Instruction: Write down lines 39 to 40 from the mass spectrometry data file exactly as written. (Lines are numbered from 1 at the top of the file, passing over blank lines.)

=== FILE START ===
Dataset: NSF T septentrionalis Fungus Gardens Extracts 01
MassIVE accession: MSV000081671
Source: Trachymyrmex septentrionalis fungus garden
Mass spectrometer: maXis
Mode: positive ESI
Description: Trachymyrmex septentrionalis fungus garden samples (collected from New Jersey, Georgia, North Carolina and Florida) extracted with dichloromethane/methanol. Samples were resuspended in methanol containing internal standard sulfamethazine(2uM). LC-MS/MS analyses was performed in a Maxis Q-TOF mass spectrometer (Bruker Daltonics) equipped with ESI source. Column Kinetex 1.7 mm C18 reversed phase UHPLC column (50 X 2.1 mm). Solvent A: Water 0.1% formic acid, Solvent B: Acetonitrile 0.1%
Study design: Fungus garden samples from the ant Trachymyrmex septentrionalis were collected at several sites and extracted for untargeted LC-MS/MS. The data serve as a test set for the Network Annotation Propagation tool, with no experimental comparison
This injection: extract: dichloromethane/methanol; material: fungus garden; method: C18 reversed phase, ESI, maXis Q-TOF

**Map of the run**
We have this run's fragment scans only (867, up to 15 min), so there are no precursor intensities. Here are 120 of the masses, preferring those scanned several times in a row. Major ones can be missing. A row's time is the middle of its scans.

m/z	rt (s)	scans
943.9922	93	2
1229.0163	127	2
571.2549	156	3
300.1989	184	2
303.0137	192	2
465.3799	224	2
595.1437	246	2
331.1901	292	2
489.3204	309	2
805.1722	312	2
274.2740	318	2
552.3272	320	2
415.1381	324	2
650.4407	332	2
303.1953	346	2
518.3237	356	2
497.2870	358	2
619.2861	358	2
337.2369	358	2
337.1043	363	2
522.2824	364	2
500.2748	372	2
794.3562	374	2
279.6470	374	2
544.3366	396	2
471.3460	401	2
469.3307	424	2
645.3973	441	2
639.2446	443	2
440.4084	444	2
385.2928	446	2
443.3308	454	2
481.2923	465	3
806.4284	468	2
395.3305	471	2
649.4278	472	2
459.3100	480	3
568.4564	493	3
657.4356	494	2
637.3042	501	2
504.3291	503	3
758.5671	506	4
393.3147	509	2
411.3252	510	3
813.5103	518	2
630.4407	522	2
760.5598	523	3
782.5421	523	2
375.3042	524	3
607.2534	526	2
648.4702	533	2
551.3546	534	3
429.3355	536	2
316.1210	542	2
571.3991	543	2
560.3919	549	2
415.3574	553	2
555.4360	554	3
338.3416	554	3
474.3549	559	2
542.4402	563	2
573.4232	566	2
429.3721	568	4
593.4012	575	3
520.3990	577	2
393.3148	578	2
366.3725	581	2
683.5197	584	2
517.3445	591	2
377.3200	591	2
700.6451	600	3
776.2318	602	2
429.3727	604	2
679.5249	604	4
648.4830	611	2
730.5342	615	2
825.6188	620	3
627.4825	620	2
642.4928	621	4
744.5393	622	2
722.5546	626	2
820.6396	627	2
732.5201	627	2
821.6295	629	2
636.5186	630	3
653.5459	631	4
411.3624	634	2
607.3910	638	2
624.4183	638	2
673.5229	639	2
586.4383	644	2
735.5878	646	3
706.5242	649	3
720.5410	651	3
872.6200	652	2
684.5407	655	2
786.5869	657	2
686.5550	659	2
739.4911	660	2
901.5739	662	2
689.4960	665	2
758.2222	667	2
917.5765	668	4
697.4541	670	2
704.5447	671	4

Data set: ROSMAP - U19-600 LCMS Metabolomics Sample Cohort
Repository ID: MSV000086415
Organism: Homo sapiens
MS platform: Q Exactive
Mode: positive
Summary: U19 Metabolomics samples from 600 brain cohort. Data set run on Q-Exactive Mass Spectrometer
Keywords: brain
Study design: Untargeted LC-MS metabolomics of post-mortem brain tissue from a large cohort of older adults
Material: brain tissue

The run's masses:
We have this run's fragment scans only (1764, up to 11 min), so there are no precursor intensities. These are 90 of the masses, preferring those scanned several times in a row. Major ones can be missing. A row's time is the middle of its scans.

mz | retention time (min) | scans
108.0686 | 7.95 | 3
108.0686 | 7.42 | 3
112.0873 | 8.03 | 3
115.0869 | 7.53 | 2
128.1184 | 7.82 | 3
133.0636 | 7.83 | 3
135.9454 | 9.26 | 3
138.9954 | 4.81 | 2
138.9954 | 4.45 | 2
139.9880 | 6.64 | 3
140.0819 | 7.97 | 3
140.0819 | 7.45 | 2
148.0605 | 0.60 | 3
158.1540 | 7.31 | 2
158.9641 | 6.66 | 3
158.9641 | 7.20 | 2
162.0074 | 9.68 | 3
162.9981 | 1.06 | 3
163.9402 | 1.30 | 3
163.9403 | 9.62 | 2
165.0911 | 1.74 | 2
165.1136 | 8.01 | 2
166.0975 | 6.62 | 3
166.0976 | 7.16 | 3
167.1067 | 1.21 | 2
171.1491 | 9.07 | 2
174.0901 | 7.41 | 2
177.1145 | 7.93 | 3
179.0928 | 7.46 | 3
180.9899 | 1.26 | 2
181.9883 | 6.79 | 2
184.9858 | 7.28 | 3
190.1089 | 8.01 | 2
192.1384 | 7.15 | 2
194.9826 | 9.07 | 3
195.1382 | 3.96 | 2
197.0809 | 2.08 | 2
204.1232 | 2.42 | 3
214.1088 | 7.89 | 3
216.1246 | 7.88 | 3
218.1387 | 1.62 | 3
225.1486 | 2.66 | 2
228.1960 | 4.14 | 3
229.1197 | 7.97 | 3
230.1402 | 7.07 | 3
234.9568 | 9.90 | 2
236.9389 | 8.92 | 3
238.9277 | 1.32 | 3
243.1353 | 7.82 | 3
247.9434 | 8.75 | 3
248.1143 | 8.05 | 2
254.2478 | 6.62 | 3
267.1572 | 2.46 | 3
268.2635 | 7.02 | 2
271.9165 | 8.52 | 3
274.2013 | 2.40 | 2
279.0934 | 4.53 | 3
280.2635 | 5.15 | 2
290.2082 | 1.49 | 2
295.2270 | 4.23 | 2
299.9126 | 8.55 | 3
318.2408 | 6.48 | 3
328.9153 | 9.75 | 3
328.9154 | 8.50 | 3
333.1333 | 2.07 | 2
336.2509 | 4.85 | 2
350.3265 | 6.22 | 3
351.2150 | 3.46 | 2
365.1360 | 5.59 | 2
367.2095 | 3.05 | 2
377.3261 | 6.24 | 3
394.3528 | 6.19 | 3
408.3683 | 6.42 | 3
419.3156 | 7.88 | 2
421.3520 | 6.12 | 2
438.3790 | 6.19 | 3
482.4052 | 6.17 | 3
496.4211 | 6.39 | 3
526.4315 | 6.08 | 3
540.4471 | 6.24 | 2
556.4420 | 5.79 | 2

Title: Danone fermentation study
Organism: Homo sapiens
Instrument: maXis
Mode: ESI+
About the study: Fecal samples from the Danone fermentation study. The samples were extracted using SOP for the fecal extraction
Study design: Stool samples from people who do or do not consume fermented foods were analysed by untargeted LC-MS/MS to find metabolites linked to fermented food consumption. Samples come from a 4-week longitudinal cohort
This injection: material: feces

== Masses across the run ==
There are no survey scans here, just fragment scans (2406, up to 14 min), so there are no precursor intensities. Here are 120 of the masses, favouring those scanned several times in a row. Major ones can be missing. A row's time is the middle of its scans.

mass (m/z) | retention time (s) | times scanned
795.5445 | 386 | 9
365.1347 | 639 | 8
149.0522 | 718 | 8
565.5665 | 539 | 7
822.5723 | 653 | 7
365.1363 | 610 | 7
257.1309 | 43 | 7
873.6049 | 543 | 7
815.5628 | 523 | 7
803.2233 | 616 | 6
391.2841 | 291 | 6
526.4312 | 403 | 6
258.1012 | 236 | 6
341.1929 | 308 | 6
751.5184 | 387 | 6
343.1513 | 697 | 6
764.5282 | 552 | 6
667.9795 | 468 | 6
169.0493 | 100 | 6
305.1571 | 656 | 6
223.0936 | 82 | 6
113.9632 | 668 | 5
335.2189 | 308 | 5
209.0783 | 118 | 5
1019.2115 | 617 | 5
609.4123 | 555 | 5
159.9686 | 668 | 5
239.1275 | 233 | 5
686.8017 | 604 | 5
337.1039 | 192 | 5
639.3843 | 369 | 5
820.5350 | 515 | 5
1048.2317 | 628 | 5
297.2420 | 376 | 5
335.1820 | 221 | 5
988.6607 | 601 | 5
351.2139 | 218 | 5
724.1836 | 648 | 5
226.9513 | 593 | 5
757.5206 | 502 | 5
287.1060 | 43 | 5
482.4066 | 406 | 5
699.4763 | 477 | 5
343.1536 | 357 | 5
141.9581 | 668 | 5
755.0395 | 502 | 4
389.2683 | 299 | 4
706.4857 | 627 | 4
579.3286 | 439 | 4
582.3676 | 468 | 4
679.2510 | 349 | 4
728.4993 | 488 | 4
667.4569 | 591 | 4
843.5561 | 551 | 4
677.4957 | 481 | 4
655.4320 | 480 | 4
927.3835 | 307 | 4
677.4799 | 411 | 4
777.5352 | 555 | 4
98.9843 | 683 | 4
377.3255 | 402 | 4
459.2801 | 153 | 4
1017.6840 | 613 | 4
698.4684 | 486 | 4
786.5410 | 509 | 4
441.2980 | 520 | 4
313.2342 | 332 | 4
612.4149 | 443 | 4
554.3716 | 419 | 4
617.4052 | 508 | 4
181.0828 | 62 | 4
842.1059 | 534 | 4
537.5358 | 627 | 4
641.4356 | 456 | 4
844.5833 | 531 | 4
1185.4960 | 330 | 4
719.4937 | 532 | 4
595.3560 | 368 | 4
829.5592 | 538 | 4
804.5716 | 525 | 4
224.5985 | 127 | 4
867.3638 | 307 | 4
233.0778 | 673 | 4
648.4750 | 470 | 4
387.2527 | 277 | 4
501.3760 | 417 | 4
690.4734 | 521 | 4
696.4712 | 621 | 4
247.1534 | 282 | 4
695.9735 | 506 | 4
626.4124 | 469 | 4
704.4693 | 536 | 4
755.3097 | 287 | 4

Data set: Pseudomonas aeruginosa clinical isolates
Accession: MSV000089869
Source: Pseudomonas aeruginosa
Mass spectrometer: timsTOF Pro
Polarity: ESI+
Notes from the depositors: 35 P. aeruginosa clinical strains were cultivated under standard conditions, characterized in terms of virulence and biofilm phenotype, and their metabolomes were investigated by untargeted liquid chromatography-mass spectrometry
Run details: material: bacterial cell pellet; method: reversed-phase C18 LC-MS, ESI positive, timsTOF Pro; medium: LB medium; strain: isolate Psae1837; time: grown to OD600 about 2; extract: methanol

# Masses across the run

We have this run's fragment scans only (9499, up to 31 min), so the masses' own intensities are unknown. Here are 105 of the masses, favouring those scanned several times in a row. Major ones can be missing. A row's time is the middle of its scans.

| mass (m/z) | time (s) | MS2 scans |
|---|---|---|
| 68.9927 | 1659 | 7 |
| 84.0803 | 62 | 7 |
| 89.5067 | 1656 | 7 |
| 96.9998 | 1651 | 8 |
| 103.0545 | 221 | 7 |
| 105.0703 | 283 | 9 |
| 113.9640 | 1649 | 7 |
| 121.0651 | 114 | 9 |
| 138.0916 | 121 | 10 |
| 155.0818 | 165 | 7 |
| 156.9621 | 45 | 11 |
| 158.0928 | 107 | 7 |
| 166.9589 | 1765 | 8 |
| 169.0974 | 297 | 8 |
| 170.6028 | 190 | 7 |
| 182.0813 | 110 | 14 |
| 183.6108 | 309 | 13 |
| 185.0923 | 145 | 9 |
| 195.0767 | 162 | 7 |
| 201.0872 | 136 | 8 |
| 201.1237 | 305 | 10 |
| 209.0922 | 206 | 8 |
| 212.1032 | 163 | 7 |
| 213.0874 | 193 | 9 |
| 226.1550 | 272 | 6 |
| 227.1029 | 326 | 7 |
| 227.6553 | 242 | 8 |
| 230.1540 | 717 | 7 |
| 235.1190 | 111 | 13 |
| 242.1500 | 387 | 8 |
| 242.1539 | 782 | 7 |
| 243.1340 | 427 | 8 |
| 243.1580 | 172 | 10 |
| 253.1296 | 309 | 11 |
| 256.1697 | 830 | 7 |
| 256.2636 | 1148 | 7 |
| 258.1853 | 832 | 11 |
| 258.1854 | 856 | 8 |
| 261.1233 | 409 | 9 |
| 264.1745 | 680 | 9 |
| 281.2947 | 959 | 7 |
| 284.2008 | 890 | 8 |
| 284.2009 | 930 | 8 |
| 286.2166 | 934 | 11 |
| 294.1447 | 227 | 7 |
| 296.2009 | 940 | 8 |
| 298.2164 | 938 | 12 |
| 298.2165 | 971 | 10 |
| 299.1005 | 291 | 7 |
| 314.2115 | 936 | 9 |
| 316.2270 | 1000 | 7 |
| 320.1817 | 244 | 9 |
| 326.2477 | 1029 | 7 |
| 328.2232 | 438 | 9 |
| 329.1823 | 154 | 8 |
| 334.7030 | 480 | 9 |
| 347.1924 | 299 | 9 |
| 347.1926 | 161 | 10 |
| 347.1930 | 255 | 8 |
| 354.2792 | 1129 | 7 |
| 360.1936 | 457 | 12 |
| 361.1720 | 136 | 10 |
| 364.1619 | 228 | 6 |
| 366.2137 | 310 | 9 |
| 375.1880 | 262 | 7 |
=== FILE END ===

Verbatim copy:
645.3973	441	2
639.2446	443	2